Manatee River anchorage -- open to the north west
When I looked at this photo, I thought to myself, "No wonder I'm covered with black and blue marks! I gotta get out of here!"
It's funny how you can suddenly 'see' something in a photo that you have been staring at with your naked eyes... Ain't the human brain odd?
Anyway, it was clear that getting out of the Manatee River and moving on to my next stop would take some planning.
One issue: the next reliable inlet on the Gulf is Venice, and Venice is 60 nm away, if you include getting out of the Manatee River, and into an anchorage in Venice. And that is too far to make during one daylight run. I could do an overnight leg, but with the fluky wind forecasts, and an engine that seems to be running worse and worse, I hesitate...
I haven't mentioned my engine problems, yet. The Blue Moon came with a 16hp outboard motor. It seemed to run well enough at first, and it still starts easily, but for the last few days, it has only run well at low power. As soon as you give it some gas, it stalls out. Not good for getting in and out of sticky places like inlets and wind-blown anchorages.
In fact, the engine did not have enough oumph to power out of the anchorage above. I know, because I tried.
In puzzling over what to do next, I started looking at the Intercoastal Waterway (ICW), that provides an inside passage all the way south from Tampa. I started talking to other sailors who I met at the marina (amazing the conversations you can strike up while doing laundry!), about the ICW, and whether a boat like mine could make it through.
Universally, everyone said "Of course you can make it through!"
But looking at a chart, I had two worries: 1) it looked like I'd have to motor a lot, which was problematical with my cranky engine and 2) the ICW is criss-crossed with bridges that are too low for a sailboat to cruise under. There are no such bridges on Long Island Sound, so I had absolutely no experience with opening bridges.
After going back and forth on this question for a couple days, I finally decided to try the ICW for the best reason of all: I'd never been on it before, and new experiences is the whole point of this trip.
So last night, I set my alarm for 05:30, when I expected the wind to be minimal, and lifted anchor as soon as I could make out the markers in the pre-dawn light.
There was no wind and the tide was slack, so I was able to make a crisp 3 knots up the river and was on Tampa Bay in a bit more than an hour.
The south-bound ICW through Anna Maria Sound was right around the corner, so quite quickly, I was motoring towards my first bascule bridge, with no small amount of trepidation...
Anna Maria Sound, south of Tampa Bay, and my first bascule bridge (right side of map)
What is a 'bascule bridge'?
Movable bridge animation
Cute, eh? I wish I had that much free time...
Anyway, here is a pic of my very first opening bridge, taken at the last moment on my iPhone, which luckily I had in my pocket...
What am I doing taking a picture, instead of moving briskly through the opening?
After taking this photo, I realized I should have been moving towards the bridge, rather than fiddling with my phone, so I gave the engine a bit more gas and headed in.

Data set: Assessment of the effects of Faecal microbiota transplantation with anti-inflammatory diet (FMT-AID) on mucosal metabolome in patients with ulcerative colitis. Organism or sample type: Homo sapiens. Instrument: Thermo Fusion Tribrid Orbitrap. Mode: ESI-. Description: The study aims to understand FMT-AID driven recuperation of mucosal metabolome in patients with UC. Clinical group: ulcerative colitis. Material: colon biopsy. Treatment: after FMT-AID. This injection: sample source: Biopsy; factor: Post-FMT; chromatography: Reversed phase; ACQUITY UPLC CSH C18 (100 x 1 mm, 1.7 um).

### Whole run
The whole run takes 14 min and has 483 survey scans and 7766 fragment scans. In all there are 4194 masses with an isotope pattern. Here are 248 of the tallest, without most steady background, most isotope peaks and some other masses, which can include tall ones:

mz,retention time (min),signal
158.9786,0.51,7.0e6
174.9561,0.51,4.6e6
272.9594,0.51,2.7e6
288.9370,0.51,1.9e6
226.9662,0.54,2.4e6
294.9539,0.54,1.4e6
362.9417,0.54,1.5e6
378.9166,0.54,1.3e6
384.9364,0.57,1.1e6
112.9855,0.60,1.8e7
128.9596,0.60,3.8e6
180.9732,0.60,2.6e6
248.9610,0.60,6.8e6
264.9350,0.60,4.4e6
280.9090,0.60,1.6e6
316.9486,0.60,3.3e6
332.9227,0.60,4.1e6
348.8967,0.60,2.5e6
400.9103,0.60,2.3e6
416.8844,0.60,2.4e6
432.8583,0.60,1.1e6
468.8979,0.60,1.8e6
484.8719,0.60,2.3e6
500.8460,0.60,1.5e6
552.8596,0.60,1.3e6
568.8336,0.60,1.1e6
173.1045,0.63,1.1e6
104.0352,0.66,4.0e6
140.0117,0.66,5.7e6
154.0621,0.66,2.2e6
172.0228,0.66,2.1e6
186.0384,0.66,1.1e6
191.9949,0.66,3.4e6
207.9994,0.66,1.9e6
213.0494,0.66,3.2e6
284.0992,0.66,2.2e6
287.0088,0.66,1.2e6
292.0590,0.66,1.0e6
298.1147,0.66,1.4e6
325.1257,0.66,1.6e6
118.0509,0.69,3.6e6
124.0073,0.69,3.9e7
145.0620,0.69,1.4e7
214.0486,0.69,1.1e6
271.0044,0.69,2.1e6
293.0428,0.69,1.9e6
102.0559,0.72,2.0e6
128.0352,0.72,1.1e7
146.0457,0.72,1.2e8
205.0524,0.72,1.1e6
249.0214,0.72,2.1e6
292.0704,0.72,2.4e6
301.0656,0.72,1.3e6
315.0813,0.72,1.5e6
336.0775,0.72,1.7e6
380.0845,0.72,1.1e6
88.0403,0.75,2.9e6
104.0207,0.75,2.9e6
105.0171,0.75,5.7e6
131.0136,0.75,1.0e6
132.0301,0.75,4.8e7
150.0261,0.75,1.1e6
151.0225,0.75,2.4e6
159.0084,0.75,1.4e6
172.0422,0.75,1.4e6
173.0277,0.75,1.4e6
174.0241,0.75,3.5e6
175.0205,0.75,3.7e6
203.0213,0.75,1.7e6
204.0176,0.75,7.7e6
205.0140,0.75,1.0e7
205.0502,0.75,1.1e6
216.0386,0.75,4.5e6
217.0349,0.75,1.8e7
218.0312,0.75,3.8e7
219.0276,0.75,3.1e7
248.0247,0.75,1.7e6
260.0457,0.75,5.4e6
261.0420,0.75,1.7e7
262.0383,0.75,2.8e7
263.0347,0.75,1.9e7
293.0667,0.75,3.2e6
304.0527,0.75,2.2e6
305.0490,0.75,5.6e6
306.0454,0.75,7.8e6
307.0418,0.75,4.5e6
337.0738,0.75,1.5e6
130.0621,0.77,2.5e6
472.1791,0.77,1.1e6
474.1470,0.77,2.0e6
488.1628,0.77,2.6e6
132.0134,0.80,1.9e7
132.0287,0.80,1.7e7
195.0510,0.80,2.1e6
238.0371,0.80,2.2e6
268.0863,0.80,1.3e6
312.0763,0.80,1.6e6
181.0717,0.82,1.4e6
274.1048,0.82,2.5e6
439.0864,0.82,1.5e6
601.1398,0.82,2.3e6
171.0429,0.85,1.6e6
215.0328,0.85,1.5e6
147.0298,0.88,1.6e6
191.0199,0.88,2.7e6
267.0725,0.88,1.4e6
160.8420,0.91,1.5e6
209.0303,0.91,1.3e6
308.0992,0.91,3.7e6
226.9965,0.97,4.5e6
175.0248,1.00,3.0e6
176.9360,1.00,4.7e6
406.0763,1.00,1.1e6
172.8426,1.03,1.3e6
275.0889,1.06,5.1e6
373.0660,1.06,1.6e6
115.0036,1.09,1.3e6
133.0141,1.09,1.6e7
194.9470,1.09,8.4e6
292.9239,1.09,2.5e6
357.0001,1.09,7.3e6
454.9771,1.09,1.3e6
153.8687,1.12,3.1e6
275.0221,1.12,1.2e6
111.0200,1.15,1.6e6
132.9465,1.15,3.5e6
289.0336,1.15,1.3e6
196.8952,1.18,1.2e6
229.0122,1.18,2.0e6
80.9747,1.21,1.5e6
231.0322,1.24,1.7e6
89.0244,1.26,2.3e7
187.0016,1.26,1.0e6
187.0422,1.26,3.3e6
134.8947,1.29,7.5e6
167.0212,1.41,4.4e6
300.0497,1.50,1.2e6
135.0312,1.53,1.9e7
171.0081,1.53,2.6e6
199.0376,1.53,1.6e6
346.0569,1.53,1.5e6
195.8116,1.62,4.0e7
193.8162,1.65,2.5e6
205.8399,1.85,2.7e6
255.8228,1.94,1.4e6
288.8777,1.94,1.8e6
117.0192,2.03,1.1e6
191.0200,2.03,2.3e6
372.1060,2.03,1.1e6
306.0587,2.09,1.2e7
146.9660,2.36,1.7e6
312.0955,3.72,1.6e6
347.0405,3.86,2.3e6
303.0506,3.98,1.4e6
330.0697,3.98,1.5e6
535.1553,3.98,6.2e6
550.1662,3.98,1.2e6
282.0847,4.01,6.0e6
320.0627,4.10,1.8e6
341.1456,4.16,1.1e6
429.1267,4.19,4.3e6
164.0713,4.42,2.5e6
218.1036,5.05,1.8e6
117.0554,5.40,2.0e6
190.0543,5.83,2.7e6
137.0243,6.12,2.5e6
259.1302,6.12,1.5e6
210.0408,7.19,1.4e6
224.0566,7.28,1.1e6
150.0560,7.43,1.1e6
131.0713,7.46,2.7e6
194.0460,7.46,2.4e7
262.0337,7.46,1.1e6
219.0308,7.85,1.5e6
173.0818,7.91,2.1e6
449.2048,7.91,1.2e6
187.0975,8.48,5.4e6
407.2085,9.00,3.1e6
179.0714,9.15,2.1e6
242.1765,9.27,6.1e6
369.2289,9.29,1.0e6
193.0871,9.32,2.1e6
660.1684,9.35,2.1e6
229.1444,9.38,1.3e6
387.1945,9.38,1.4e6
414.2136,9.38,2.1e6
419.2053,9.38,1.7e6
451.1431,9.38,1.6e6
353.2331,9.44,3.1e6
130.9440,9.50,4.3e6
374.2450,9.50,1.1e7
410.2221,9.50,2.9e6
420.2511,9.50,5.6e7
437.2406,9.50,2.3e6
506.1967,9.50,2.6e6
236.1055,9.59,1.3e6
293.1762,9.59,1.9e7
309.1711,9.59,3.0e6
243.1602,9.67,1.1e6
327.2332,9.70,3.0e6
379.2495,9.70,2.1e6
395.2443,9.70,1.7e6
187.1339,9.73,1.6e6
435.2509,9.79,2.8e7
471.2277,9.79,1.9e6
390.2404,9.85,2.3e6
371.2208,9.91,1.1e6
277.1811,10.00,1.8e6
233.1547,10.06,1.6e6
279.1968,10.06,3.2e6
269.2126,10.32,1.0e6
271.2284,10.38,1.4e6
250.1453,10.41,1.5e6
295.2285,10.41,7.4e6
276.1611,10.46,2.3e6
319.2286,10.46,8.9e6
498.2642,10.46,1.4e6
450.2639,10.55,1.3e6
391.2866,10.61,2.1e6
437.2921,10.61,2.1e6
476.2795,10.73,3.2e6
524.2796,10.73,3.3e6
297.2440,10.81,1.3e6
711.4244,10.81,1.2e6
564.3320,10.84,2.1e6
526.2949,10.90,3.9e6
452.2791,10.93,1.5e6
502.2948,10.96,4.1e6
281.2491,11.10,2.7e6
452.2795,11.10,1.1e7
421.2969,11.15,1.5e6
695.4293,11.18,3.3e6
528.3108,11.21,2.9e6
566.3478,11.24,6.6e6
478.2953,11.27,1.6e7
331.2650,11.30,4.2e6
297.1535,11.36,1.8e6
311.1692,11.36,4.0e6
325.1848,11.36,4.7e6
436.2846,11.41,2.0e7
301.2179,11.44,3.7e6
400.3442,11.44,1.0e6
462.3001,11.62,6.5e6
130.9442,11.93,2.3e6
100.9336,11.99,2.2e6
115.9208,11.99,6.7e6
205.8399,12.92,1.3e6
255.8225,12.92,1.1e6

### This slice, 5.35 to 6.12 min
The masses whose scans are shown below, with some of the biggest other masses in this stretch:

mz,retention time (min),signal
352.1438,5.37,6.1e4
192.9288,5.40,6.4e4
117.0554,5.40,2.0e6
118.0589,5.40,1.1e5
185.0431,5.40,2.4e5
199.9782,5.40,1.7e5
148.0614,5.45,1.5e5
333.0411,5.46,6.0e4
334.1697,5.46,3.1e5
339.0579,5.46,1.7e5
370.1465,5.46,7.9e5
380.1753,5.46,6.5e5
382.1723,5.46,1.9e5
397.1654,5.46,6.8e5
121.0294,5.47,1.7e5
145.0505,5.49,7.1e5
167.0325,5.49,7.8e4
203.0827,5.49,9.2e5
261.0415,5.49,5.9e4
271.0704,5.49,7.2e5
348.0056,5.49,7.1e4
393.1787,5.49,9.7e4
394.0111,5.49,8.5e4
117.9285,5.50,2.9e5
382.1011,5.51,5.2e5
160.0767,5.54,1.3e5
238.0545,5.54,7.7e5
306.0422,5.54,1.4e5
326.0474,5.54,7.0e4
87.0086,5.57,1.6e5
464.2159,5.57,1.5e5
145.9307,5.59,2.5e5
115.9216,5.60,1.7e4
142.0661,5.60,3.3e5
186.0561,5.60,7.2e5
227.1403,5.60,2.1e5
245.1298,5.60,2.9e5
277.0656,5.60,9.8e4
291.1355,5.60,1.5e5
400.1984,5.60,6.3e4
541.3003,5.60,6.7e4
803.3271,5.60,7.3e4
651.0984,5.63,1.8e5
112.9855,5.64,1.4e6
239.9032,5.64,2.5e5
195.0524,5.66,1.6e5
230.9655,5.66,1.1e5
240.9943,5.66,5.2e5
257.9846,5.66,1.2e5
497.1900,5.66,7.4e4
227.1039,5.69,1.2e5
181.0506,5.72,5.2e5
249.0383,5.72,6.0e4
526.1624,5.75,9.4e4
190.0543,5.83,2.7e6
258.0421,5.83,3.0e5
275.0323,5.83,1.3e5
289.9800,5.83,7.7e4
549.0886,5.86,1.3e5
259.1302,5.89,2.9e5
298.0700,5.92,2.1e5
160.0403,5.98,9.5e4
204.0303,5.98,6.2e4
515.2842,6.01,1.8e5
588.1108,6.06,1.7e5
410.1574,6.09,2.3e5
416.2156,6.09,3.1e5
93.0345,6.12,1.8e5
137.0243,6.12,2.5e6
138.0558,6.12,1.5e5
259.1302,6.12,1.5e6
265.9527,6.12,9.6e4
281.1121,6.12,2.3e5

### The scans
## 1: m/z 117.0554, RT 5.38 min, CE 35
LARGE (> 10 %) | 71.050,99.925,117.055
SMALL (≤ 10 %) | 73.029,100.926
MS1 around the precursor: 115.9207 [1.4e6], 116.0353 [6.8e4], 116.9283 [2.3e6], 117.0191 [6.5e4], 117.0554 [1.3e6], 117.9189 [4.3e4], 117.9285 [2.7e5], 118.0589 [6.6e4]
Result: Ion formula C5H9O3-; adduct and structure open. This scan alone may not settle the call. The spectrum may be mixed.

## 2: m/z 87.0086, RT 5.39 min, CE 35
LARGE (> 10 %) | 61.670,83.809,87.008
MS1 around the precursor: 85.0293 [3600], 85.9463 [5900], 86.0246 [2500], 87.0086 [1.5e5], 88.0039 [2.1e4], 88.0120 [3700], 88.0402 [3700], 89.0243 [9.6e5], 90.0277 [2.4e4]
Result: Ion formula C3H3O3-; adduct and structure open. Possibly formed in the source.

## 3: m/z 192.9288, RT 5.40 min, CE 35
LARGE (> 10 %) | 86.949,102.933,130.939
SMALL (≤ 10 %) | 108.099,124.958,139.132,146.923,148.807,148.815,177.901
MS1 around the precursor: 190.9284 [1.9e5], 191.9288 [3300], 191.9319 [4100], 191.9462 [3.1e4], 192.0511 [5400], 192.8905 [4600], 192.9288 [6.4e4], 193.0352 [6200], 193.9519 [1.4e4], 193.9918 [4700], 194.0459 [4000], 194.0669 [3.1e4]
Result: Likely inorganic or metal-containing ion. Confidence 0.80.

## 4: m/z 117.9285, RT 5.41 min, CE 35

Bad idea! Just as I was entering the bridge opening, my engine stalled. Luckily, by then the other boats had passed through, so I had the whole opening to myself as leaned over the back of the boat to restart the engine.
Whew... that little crisis surmounted, I made it through without knocking down any bridge piers. I gave the bridge tender a slightly embarrassed wave. He just shook his head at me from his booth, far above...
Adventure spirit aside, I seriously started thinking about doing something about that engine. This initial thought was reinforced after talking to my uncle Marty on the phone at lunch time.
If anyone is responsible for my boat building/sailing adventures, it's probably Marty. He emigrated as a sail maker from Germany around 1960, married my mother's sister, and got my father -- and me -- into sailing. He has a vast well of experience to draw from, and after hearing my engine laments, urged me to get it looked at, ASAP. I resolved to do so.
Luckily, for most of the afternoon, I was able to sail down the broad waterway, leading to Sarasota Bay, thus sparing my engine (and me!) any more abuse.
I even had a little race with another boat heading down Sarasota Bay. Even flying just the big main sail, the Blue Moon kept up with this production sailboat for quite a long time.
Racing down Sarasota Bay, towards Sarasota on the horizon
We sailed all the way into Sarasota, under the big new Ringling Bridge (named after the circus family, that had it's headquarters in Sarasota for many years), and right into the anchorage, just south east of the bridge. We came to anchor without firing up the engine at all, all afternoon.
Now that's the kind of sailing I like. And overall, I'd say my first day on the ICW was a big success. Much easier, and more enjoyable than I'd expected.
I'll be using it more in the future, but my next priority is to get that engine fixed.
Sarasota -- the shore is closer than it looks on this photo... maybe 200 yards
>>> Next Episode: Shakedown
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